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BY DEBORAH PARDO-KAPLAN ©2007 Religion News Service
n a donated apartment concealed among the narrow streets of the Jerusalem suburb of Nahlaot, 13 Orthodox Jewish men meet every Tuesday to debate matters of Jewish law. They are the management team of a larger developing Sanhedrin, or religious court, in Israel.
And they plan to sacrifice sheep on the Temple Mount on the day before or one month after Passover, which starts at sundown April 2.
Either date is permissible under Jewish law. "If the government will not resist," said Rabbi Dov Stein, 68, a member of the group, "we will do it."
For these Jews, the sacrificial Passover offering is not their redemption per se, yet it is vital to the process. The Passover sacrifice is the latest of more than 40 legal decisions issued by the modern Sanhedrin. Seventy-one Orthodox men revived the court more than two years ago in the city of Tiberius, the same geographical spot they believe marked the final days of the Sanhedrin a few hundred years after the time of Jesus.
In antiquity, the Sanhedrin determined Jewish practice. It now rules on political and religious issues and ultimately sees itself as an alternative to the secular Supreme Court of Israel. It hopes to impose Jewish law on the Jewish people and the seven "Noahide" laws -- prohibitions on theft, murder, blasphemy, and others, based on Jewish teaching -- on Gentile nations.
"We want all the world," Stein said, "to walk with God."
Descriptions of the Sanhedrin can be found in Jewish legal writings and the New Testament. The Gospels say Jesus was brought before the Sanhedrin so its members could assess His messianic claims. This current Sanhedrin also sees as one of its goals to evaluate any potential messianic contender.
"There is no redemption without the Sanhedrin," said Stein. "We are building the opportunity for a king (messiah)."
The Passover sacrifice will draw the attention of some religious Jews as well as evangelical Christians who see both the restoration of the Sanhedrin and sacrifice as part of end-times prophecy. Other Orthodox Jews want to distance themselves from this group, which they consider extremist.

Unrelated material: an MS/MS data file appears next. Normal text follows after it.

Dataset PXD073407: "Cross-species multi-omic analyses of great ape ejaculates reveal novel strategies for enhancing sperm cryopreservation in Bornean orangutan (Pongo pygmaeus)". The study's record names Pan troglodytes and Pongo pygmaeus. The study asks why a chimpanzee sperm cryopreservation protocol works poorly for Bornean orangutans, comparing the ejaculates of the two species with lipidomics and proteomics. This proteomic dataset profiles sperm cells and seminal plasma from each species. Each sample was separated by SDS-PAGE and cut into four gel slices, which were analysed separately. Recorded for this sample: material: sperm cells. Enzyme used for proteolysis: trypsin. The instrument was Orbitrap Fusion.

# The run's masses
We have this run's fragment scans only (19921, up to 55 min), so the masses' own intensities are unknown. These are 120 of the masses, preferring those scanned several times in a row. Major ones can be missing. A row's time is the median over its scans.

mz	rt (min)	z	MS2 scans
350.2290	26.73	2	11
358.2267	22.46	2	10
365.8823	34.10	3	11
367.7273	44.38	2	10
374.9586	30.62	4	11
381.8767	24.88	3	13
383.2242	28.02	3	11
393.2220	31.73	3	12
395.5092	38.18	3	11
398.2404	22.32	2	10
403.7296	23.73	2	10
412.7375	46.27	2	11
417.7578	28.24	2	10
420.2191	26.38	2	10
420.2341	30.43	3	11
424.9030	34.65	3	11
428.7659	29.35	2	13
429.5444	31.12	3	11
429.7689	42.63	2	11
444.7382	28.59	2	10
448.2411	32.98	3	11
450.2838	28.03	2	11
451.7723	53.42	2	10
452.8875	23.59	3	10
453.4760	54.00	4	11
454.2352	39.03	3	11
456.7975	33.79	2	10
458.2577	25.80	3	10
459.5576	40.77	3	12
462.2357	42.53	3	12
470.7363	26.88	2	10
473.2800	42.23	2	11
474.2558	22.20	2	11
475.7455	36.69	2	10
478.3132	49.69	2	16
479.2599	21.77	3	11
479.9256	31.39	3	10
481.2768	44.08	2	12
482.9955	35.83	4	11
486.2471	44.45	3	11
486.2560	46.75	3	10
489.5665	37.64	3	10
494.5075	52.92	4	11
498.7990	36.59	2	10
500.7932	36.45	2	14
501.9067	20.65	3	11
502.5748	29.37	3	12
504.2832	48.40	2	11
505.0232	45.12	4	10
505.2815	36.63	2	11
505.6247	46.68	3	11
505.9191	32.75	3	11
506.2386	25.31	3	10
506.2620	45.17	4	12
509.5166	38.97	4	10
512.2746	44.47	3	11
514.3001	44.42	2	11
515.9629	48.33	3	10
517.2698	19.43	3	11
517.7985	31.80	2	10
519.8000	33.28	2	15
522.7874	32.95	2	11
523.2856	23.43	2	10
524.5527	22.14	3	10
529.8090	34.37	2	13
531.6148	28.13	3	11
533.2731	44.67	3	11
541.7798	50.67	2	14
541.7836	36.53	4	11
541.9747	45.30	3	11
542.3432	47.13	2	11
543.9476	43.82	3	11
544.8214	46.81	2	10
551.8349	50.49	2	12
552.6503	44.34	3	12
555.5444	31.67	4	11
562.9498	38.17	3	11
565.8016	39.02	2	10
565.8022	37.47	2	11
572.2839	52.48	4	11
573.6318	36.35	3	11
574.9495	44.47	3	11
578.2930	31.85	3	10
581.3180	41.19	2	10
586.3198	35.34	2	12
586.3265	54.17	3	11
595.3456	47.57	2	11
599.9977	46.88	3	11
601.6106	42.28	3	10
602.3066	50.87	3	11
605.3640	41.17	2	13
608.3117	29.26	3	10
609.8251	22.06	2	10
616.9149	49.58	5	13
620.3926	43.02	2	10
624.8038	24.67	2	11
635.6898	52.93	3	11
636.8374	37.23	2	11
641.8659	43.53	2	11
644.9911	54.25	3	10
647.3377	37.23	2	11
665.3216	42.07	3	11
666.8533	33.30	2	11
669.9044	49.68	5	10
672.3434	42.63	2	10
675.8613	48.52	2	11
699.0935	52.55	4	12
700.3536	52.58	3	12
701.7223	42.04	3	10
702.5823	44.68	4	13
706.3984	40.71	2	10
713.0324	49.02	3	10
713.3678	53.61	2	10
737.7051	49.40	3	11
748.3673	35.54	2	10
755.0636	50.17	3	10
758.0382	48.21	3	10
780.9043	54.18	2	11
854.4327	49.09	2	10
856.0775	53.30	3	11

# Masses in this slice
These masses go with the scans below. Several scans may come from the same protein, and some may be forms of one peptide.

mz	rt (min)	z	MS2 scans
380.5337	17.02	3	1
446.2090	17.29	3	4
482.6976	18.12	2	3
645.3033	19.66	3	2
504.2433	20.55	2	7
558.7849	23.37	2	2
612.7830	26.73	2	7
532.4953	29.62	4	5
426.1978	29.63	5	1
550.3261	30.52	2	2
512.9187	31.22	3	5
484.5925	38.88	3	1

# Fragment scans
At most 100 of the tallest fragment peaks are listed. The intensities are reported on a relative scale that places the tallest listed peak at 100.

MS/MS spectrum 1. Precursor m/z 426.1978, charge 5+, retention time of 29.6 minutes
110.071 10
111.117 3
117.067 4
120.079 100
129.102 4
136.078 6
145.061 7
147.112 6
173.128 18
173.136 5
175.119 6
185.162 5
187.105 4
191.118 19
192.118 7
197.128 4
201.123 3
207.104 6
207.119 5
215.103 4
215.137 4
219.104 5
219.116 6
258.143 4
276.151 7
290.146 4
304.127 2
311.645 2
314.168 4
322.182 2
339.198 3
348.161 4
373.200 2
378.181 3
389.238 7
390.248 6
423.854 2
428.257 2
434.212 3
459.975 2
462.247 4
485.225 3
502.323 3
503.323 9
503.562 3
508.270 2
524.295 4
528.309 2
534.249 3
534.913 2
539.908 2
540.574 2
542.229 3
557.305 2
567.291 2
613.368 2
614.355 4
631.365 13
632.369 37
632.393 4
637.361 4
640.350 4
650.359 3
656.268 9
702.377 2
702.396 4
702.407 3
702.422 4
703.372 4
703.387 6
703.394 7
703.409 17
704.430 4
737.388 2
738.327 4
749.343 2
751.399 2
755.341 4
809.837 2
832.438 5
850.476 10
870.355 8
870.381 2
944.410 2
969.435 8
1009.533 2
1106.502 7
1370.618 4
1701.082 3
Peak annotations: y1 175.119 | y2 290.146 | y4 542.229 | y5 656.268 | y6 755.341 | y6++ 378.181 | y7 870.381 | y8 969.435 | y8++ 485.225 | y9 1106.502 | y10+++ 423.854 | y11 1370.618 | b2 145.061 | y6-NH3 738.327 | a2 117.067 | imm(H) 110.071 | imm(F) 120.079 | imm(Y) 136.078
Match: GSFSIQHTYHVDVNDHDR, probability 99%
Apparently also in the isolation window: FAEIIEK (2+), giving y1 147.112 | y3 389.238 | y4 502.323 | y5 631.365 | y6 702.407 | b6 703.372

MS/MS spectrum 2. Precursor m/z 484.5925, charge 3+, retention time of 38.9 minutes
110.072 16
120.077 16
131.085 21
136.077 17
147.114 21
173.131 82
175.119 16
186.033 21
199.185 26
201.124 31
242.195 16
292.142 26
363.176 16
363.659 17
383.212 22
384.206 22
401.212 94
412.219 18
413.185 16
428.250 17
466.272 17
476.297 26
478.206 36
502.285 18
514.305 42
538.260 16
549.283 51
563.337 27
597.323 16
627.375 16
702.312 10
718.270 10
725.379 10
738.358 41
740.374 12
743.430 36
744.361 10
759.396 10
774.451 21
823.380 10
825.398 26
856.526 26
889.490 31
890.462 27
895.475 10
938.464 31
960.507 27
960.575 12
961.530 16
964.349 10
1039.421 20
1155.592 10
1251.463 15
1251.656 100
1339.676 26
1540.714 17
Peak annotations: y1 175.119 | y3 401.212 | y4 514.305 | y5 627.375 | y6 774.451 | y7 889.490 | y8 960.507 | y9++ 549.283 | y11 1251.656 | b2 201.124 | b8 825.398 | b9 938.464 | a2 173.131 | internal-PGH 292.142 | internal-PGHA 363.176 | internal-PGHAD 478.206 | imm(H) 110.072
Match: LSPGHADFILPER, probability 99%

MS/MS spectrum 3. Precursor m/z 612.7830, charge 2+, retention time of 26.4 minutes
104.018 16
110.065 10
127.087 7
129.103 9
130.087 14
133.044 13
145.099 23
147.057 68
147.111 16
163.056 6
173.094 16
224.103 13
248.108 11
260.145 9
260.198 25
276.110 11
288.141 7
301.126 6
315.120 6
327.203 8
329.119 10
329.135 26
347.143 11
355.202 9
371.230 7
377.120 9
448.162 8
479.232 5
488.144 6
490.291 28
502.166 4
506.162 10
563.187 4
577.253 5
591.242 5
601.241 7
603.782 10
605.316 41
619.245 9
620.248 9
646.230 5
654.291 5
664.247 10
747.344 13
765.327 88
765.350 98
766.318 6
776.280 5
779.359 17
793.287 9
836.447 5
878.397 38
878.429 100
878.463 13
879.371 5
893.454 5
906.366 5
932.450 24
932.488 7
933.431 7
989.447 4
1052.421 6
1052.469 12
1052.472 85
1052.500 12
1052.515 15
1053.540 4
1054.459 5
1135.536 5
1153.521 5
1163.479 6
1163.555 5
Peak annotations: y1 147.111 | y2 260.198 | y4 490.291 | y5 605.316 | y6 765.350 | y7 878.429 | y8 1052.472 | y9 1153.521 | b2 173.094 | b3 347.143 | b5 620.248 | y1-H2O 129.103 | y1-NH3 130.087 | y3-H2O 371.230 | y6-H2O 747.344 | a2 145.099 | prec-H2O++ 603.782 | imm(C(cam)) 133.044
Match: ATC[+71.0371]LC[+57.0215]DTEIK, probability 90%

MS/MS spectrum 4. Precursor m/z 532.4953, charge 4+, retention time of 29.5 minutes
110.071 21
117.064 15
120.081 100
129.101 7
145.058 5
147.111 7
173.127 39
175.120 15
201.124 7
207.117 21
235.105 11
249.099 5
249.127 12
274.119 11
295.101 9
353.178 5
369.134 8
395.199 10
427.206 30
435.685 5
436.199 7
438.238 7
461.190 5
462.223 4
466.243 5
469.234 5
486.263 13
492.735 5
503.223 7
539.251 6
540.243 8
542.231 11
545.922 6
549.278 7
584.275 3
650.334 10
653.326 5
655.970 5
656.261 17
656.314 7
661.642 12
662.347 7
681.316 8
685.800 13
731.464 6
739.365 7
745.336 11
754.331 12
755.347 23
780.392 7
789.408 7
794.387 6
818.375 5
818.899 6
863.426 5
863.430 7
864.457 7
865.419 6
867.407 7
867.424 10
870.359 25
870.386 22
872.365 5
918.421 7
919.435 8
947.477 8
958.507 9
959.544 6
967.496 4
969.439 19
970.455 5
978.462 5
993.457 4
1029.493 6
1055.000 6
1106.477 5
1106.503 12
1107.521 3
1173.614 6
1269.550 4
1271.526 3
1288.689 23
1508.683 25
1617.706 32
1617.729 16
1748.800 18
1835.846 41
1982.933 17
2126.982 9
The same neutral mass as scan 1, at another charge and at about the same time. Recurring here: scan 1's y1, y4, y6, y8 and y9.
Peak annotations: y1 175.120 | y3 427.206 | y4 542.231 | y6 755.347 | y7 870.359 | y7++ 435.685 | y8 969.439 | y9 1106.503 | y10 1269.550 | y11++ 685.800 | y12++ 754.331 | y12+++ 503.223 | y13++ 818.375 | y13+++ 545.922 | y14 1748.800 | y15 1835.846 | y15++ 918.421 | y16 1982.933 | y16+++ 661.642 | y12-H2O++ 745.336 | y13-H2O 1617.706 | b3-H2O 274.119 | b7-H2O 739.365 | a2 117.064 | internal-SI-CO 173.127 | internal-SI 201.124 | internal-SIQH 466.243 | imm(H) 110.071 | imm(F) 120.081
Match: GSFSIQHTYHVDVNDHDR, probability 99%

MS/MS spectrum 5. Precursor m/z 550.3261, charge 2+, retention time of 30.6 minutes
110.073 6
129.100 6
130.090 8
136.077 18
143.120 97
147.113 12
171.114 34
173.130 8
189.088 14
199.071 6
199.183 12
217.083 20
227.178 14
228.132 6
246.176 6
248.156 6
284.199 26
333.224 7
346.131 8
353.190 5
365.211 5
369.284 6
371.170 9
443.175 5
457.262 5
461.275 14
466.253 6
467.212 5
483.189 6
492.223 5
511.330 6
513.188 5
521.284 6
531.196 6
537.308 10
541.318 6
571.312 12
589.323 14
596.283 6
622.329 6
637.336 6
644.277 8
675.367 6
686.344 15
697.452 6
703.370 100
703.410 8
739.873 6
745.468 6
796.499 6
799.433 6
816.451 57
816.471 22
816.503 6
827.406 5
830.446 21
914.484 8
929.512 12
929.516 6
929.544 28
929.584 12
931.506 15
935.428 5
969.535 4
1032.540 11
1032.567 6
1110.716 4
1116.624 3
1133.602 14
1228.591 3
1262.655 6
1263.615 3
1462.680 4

Religious Zionists, such as Israeli settlers, serve as the main audience for the new Sanhedrin, said Mordechai Inbari, 37, an Israeli who teaches at the University of Florida. Inbari sat in on some of the Sanhedrin meetings last year for his doctoral research.
Zionists perceive Israel as in the process of redemption, Inbari said, but most see the Temple's reconstruction with its sacrificial system as the last stage, occurring only after a widespread repentance in which all Jews turn religious. "But the extremists see it as going hand in hand," he said.
Hila Lipnick, a 28-year-old Orthodox woman who lives in Cambridge, Massachusetts, used to live in Jerusalem and traveled daily to Gush Etzion, a settlement in the West Bank, for school. While she believes in the eventual rebuilding of the Temple, she is unsure about sacrifice.
"I can't see rivers of blood going all over Jerusalem," she said, "and society just accepting it."
In order for the Sanhedrin to proceed with the sacrifice, they would need to build an altar on the Temple Mount, at least the size of 1 amah (21 inches) by 1 amah, Stein said. They would slaughter the sheep and sprinkle the blood toward the altar, said Hillel Weiss. The meat would then be taken from the Temple area and cooked on a special oven and given to families to eat.
Some leaders in the Jewish community question not only the renewal of sacrifice without a Temple, but the validity of the Sanhedrin itself.
"They are a self-selected group," said Michael J. Broyde, an Orthodox rabbi who sits on the Rabbinical Court of America. "And they have no more and no less authority than any other self-selected group of rabbis."
While many Jews are either ambivalent or hostile toward the Sanhedrin and other Temple-related groups, some evangelicals support these projects. They get excited when they perceive the Jewish people fulfilling what they view as part of future prophecy, said Randall Price, an evangelical professor and author of four books about the Temple. "Then they think we're getting closer to that being a reality," he said.
The Sanhedrin considers the Passover sacrifice equal in importance to circumcision, since it is the first collective commandment given to the Jewish people.
"Since the Passover sacrifice is an eternal commandment, we should do it," said Rabbi Yeshayahu Hollander, an English spokesperson for the group. Those who do not observe the sacrifice, he said, will be cut off from the Jewish people.
"If we have psychological inhibitions, it is our duty to educate ourselves, to overcome the inhibitions," Hollander said. "This is part of our redemption. An essential part."